Yesterday I was walking home from the grocery store when I passed a brother who made eye contact with me and said, “I’ll be glad when my locks come back.”
“Trust me I understand, I understand, I understand” was my simple reply. I really could sympathize with the man. My locks are just beginning to get back to some kind of length.
Two and a half years ago I sacrificed my dreadlocks in order to be initiated as a student of Ifa. I didn’t hesitate. It was standard procedure in the initiation ritual. It was my opinion that no one should allow their vanity to get in their way of their spirituality. My hair was a small sacrifice to pay for the chance to be a lot closer to Orisas and ancestors; my hair and a good chunk of change. At least that was my thinking at the time. I must confess to a little embarrassment now. But I am happy to say that I did not make my sacrifice in vain. Hopefully, others can learn from my experience.
As a brand new iyawo I continued down a path that required me to make a lot of sacrifices in my life. I spent the majority of my time alone and deep in thought. But all the time in solitude with minimal external stimulation I began to formulate a series of opinions and ideas that began to run contrary to what I was being taught as the traditional processes in this African spirituality. I began to ask myself questions about the entire process. One of the questions that I began to ponder was what exactly did my haircut have to do with the initiation process.
Nothing should keep a person from their spirituality. Growing up a young Christian I learned the story of Abraham and Isaac in Genesis 22:1-19 where the Christian god wanted to test Abraham’s devotion by asking him to sacrifice his only son. I must admit that I always wondered why the Christian god saw a need to test Abraham since he is supposed to already know everything. And the test sounds so cruel to any parent’s emotions. But regardless, I internalized the story when I was a Christian and I wanted to prove to my Ifa community that I wouldn’t hesitate to do what is necessary to be a good student of Ifa.
But I soon found out that the problem with being a good student of Ifa is that you would not necessarily be an obedient student. An initiation ceremony doesn’t necessarily imbue someone with wisdom or knowledge. What it might do is give someone a sense of confidence that they may not have had before. So I guess that with my new confidence in myself I began to see the illogic of doing things because they’re tradition especially when they run contradictory to what would honestly be best for the community. Tradition says initiates that have more seniority have more authority in community issues no matter how irresponsible the seniors may be. Traditionally, it is how the African community keeps order. This is not to say that a healthy adherence to traditions is inherently wrong. But a single minded focus on the traditional way of doing things above all else is also a good way for a community to become stagnant.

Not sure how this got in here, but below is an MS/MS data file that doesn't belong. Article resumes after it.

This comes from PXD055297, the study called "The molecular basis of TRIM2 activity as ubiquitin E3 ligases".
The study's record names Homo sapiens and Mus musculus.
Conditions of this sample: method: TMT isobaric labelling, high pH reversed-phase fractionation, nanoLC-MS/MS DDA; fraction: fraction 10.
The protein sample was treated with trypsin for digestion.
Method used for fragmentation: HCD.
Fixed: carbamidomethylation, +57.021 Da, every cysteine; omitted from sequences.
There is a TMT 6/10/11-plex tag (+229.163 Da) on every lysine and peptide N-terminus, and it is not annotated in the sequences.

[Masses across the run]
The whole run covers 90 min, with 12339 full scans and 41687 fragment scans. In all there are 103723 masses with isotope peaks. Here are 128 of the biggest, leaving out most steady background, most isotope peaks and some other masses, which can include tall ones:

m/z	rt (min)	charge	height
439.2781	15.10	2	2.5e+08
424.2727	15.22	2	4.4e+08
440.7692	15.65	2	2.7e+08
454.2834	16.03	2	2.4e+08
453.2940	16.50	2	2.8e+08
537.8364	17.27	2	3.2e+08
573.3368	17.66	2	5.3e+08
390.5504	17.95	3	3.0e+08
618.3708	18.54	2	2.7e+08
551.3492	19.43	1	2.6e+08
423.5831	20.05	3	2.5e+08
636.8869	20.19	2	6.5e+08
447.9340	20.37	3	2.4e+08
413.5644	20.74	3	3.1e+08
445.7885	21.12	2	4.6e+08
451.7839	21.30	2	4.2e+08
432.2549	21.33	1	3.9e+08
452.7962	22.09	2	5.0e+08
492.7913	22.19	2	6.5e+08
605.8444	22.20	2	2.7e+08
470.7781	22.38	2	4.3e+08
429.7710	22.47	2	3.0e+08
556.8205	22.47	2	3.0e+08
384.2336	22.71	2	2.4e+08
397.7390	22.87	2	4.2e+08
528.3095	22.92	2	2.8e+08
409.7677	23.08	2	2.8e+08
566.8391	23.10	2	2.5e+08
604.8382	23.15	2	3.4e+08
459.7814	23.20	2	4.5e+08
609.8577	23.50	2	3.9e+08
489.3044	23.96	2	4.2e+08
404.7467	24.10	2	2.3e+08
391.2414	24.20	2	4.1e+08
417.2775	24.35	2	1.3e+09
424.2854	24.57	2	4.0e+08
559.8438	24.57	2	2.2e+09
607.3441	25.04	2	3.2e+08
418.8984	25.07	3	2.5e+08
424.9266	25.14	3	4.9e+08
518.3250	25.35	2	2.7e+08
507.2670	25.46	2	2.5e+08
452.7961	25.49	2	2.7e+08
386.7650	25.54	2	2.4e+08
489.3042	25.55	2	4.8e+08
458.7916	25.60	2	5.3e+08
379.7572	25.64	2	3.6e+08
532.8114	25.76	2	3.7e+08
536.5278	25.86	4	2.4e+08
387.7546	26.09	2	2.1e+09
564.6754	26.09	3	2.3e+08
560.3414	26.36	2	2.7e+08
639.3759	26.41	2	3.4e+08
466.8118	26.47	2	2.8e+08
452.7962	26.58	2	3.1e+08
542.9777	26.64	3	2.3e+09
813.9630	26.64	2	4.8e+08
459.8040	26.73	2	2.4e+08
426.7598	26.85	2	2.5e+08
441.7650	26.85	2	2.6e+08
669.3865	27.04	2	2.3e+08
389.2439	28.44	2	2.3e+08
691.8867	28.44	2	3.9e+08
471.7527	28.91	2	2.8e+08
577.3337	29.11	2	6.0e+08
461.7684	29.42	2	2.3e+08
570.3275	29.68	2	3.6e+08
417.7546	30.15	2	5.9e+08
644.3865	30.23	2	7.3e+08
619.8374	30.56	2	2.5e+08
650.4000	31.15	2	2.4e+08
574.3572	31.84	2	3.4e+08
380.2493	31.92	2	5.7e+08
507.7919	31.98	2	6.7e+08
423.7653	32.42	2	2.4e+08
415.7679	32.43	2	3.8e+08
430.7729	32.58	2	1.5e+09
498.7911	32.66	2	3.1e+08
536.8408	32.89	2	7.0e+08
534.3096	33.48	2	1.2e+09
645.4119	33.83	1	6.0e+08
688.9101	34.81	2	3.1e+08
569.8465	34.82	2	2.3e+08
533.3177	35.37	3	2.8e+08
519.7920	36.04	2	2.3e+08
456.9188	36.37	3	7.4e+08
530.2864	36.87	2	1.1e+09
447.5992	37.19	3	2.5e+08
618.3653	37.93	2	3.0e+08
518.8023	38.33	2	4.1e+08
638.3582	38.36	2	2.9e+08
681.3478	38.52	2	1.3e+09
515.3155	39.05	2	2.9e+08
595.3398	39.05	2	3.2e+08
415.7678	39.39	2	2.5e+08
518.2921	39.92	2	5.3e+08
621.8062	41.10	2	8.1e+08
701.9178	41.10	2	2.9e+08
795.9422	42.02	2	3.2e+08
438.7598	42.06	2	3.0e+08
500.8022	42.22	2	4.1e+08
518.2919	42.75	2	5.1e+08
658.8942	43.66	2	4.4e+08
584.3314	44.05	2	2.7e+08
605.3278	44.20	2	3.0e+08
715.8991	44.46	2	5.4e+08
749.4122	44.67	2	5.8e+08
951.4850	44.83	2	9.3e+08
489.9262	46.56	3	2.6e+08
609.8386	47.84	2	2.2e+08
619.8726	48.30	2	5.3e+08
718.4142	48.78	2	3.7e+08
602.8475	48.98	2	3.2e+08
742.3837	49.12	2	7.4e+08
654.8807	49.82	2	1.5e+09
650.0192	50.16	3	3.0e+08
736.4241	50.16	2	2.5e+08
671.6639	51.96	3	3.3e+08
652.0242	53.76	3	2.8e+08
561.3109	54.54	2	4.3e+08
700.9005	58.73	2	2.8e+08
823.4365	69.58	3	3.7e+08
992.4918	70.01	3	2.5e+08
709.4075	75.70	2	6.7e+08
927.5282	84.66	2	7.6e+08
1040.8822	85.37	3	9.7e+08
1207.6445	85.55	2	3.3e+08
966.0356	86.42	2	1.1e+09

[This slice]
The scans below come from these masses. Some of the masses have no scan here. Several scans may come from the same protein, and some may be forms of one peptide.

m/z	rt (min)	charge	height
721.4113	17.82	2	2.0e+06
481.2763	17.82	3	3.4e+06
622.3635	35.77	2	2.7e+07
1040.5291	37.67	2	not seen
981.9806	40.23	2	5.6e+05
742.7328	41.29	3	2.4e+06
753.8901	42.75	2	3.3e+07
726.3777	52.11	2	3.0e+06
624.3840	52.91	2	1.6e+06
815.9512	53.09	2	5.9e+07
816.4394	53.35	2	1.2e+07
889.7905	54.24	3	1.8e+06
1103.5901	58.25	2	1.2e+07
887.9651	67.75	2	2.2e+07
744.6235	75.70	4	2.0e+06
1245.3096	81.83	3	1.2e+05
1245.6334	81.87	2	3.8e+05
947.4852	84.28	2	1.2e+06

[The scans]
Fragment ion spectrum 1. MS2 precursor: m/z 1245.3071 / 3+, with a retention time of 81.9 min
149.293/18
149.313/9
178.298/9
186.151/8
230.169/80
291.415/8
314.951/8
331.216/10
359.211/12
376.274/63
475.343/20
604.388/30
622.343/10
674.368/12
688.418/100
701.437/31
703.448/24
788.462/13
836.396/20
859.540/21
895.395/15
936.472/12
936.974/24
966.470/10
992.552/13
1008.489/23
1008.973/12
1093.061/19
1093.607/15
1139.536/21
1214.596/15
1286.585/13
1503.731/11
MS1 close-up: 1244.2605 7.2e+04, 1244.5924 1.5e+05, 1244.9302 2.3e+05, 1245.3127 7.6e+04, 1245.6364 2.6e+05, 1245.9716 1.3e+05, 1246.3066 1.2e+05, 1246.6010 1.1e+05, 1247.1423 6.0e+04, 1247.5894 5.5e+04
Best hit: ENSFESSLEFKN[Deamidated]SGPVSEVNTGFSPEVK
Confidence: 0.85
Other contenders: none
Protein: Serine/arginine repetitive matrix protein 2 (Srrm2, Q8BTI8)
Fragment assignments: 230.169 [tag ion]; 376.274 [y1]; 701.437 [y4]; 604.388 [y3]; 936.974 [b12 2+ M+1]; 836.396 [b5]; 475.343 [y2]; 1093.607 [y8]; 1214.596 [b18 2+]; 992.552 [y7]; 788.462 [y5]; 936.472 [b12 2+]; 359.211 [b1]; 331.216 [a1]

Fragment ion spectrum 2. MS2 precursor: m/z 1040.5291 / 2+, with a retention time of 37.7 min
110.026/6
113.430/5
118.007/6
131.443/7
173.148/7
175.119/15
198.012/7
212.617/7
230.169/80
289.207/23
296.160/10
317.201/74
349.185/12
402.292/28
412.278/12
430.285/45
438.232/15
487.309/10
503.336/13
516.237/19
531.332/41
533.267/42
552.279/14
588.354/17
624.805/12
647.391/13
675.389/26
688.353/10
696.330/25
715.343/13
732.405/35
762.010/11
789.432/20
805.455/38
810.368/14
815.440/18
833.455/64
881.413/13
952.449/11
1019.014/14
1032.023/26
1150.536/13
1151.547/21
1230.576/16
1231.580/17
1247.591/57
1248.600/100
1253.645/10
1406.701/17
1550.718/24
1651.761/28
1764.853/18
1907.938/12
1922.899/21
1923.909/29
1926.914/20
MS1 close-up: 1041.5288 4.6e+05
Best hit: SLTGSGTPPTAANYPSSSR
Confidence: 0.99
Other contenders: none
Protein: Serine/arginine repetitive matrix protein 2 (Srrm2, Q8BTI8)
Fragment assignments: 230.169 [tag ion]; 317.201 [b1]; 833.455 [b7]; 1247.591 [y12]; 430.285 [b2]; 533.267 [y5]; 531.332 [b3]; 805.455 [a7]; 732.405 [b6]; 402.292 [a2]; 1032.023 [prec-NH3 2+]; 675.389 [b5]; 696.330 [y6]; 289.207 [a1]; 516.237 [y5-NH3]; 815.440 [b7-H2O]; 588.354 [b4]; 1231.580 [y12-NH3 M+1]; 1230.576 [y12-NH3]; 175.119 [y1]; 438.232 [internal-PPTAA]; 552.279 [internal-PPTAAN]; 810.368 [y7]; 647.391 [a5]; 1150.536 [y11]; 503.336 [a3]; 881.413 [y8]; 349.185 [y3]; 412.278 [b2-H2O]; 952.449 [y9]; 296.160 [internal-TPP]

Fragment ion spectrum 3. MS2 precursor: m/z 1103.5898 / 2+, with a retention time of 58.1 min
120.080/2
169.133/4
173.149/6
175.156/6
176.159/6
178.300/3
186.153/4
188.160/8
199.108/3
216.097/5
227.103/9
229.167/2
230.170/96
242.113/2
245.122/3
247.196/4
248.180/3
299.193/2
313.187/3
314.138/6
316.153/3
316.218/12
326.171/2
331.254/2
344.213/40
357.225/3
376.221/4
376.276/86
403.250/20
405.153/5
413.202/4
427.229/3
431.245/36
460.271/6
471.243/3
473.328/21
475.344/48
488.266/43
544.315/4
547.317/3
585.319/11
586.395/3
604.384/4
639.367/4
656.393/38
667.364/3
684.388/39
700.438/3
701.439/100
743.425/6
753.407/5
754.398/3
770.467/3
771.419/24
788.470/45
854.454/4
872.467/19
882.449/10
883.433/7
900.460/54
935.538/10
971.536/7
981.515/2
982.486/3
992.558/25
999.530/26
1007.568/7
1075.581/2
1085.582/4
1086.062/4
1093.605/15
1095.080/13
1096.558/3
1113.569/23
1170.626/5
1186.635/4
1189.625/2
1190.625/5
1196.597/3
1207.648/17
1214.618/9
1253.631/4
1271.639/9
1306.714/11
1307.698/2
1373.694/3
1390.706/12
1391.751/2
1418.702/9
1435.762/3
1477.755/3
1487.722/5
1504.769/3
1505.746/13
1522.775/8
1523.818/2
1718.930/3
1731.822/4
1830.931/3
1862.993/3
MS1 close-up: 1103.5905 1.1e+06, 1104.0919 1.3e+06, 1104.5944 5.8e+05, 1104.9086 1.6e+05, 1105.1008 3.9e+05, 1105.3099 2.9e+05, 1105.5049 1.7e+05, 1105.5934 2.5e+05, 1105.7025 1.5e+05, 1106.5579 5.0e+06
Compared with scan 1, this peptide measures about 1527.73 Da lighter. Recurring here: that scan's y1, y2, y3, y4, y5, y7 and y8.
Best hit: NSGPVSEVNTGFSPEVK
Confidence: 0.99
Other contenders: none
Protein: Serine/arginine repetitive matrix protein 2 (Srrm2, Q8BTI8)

One of the things I was told during my initiation ceremony is that a good student of Ifa would always stand tall for what was right even if he or she must stand alone. I learned very quickly that I would be spending a lot of time alone or at least away from my original ile. But freed of the interference of elders and seniors I was able to develop a new appreciation for the way Ifa truly works and what is truly required. The integrity of the people who lead in the community is far more important than their seniority. People who suffer from integrity issues may be tempted to put their personal welfare before the welfare of the community. That’s only human nature. But it is an irresponsible community that allows itself to be led by an irresponsible leader.
The haircut of the initiate has an effect on the person. It is a physical manifestation of submission not to spirituality but to the social rules of the ile. Neither ancestors, Orisas, nor Olodumare require people to shave their heads, dance a jig, go deep into debt, or anything else that has become standard practice in most initiation processes. The initiation ritual is little more than a confirmation of a special relationship between the devotee and their spirituality. It is a personal thing that doesn’t require outward manifestations or proof of the change to the crowd or audience.
So to anyone who is told to shave their head or take out a bank loan to get their initiation I strongly suggest that they take the time to think heavily about what they are being told and what they are about to do. Sacrificing your hair isn’t going to make you any more of a devotee and keeping your hair will not make you any less a devotee. I hope this message saves a lot of dreadlocks. In my humble opinion the black community simply looks so much better with as many locks as possible on people’s heads.